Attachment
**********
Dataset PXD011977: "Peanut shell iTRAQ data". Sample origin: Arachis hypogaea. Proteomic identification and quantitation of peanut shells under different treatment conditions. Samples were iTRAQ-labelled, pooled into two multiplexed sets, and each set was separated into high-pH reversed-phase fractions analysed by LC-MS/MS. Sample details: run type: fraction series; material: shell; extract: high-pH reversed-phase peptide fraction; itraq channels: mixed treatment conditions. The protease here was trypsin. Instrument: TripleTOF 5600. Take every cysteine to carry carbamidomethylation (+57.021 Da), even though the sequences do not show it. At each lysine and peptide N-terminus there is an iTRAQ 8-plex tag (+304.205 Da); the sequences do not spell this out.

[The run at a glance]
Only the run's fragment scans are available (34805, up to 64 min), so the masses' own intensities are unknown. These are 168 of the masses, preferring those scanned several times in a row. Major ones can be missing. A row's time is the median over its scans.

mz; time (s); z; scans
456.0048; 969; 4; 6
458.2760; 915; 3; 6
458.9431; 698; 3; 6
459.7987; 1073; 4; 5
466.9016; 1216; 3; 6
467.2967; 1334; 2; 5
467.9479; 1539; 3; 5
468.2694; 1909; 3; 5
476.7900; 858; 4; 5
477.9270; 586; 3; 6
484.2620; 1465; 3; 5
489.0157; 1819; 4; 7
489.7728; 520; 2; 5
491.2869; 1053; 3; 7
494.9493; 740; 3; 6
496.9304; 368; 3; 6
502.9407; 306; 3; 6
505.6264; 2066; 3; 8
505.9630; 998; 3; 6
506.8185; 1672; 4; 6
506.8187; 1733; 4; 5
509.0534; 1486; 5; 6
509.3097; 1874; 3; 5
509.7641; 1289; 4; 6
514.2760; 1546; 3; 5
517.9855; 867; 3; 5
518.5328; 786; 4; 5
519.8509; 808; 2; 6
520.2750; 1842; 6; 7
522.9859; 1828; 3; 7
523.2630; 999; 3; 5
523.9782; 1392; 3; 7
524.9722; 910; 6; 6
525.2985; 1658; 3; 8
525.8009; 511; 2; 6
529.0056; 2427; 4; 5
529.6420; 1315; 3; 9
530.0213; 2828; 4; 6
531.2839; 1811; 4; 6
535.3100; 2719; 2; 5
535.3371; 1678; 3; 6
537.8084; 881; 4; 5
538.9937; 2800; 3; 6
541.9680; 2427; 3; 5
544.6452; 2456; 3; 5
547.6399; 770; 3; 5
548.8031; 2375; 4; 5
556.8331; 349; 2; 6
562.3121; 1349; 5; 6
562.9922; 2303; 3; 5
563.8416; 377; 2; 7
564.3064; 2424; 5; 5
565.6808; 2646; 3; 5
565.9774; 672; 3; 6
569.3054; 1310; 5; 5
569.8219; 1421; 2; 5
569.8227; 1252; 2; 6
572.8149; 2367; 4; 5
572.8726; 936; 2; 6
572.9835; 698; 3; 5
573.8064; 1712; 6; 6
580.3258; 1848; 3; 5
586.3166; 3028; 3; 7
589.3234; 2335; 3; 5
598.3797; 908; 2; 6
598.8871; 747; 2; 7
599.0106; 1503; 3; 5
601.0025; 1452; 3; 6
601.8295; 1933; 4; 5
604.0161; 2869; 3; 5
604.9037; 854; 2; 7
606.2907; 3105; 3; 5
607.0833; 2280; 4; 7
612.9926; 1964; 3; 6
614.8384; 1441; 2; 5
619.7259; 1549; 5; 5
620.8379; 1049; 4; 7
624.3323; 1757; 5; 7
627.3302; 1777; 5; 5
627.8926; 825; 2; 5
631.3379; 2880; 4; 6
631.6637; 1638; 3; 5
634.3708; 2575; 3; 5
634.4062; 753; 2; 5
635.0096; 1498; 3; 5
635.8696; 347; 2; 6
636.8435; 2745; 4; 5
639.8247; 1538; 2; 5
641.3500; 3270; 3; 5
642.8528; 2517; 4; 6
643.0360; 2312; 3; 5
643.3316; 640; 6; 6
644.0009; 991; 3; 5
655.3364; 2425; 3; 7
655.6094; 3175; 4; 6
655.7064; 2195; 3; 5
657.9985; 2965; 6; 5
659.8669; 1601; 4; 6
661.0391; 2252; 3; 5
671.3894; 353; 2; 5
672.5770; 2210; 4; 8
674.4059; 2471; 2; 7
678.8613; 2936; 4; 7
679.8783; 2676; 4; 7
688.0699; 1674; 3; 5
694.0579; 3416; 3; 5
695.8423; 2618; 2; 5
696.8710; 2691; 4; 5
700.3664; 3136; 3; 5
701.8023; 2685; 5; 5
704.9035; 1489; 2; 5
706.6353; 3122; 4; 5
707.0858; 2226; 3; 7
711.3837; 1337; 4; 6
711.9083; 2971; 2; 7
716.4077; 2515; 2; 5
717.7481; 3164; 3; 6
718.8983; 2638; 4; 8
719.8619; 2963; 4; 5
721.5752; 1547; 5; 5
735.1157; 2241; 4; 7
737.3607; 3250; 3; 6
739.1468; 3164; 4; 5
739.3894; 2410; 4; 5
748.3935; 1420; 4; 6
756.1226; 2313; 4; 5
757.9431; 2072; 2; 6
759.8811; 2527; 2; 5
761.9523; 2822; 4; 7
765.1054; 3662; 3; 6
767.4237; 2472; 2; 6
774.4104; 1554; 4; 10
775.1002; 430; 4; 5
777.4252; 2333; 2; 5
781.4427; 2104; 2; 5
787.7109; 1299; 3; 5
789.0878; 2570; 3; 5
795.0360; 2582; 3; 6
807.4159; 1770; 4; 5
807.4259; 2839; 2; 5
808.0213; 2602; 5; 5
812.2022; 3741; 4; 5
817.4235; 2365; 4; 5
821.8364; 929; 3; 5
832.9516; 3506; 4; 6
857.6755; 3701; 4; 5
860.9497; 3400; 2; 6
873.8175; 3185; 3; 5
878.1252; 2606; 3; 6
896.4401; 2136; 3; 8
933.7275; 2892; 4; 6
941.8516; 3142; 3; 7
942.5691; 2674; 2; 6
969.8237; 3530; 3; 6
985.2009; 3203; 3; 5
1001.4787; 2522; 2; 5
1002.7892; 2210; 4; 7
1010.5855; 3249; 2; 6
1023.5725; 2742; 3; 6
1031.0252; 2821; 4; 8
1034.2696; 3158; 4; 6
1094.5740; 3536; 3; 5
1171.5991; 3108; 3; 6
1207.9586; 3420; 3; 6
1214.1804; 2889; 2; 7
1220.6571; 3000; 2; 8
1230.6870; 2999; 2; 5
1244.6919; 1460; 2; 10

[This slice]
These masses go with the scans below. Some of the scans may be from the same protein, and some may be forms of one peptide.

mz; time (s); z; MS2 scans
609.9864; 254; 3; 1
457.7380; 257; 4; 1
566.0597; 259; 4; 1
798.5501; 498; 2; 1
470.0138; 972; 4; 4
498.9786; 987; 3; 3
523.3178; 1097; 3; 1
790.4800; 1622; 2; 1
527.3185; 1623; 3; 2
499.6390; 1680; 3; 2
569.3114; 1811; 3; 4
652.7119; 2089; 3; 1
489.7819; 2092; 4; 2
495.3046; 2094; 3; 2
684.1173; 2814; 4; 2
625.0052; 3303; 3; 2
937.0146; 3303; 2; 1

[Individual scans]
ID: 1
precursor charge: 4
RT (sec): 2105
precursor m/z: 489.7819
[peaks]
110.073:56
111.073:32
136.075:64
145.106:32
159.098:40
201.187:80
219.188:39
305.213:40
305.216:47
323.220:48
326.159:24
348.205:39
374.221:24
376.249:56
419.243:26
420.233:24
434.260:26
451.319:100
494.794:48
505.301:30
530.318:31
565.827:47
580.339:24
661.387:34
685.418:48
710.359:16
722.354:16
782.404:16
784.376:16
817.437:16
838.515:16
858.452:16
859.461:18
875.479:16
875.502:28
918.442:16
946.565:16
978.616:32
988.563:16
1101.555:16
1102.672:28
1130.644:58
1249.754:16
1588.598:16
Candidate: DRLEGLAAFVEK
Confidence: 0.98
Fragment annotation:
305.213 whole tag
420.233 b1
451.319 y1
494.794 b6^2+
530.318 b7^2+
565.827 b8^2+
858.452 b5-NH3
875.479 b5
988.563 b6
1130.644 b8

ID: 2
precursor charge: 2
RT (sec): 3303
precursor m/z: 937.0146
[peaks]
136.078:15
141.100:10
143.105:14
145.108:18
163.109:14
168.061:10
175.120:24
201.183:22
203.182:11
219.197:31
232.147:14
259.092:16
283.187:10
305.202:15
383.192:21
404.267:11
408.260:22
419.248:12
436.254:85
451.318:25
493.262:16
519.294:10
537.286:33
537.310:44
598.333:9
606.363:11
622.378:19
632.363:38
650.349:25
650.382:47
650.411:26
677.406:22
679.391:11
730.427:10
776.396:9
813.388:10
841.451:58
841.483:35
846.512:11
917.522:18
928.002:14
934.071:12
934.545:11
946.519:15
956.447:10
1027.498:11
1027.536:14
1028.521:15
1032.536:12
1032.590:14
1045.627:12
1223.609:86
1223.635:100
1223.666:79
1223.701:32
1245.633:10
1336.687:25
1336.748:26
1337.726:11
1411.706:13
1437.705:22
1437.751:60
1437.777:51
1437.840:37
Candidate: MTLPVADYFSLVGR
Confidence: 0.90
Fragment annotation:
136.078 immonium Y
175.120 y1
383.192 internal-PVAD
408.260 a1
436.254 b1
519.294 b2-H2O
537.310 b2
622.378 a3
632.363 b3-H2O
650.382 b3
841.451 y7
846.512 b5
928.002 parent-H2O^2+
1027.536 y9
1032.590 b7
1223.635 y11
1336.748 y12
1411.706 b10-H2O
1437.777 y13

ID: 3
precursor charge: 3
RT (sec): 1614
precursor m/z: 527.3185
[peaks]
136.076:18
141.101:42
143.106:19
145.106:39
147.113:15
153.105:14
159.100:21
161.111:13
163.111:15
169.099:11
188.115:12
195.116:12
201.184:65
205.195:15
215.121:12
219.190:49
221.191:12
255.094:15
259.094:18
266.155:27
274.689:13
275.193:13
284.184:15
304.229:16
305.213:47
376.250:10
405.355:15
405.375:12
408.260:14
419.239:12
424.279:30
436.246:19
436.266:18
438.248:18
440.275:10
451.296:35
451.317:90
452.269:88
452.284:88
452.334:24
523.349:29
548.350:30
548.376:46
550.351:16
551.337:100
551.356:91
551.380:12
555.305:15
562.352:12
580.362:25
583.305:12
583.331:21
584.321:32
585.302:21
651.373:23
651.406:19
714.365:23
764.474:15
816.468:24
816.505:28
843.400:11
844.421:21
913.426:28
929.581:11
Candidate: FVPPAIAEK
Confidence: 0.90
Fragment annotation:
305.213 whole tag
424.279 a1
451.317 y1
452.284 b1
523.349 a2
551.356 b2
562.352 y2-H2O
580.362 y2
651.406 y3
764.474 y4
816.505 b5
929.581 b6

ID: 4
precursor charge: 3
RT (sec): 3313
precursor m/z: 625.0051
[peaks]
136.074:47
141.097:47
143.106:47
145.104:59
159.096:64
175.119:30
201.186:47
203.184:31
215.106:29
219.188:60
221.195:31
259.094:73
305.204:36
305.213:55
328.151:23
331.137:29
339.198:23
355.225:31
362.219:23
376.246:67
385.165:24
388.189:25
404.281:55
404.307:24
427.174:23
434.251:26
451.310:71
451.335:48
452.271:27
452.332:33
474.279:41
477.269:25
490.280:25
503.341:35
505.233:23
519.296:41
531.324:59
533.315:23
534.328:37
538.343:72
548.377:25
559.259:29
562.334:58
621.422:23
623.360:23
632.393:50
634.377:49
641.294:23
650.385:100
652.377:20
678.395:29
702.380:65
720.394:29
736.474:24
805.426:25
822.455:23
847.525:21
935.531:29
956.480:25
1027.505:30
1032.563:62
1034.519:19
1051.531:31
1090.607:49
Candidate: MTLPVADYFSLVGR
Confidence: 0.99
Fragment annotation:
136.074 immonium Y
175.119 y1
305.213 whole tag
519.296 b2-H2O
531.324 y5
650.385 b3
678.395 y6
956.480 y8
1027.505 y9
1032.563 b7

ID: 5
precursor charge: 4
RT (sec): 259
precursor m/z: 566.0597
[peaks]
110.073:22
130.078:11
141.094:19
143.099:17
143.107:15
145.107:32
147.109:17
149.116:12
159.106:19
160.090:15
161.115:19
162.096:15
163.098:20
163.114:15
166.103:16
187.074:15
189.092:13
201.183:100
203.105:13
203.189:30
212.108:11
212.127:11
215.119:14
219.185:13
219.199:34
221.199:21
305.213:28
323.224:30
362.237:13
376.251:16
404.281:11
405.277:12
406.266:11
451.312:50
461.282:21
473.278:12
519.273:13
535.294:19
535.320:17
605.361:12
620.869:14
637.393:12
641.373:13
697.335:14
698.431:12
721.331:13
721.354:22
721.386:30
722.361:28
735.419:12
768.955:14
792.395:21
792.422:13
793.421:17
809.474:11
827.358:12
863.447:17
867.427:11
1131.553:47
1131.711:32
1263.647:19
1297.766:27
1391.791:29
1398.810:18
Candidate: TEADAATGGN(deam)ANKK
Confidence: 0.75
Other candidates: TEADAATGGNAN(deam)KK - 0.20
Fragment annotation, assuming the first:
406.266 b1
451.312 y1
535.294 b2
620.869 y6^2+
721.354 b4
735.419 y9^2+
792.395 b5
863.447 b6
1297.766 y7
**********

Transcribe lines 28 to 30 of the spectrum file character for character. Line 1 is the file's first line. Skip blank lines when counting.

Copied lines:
509.7641; 1289; 4; 6
514.2760; 1546; 3; 5
517.9855; 867; 3; 5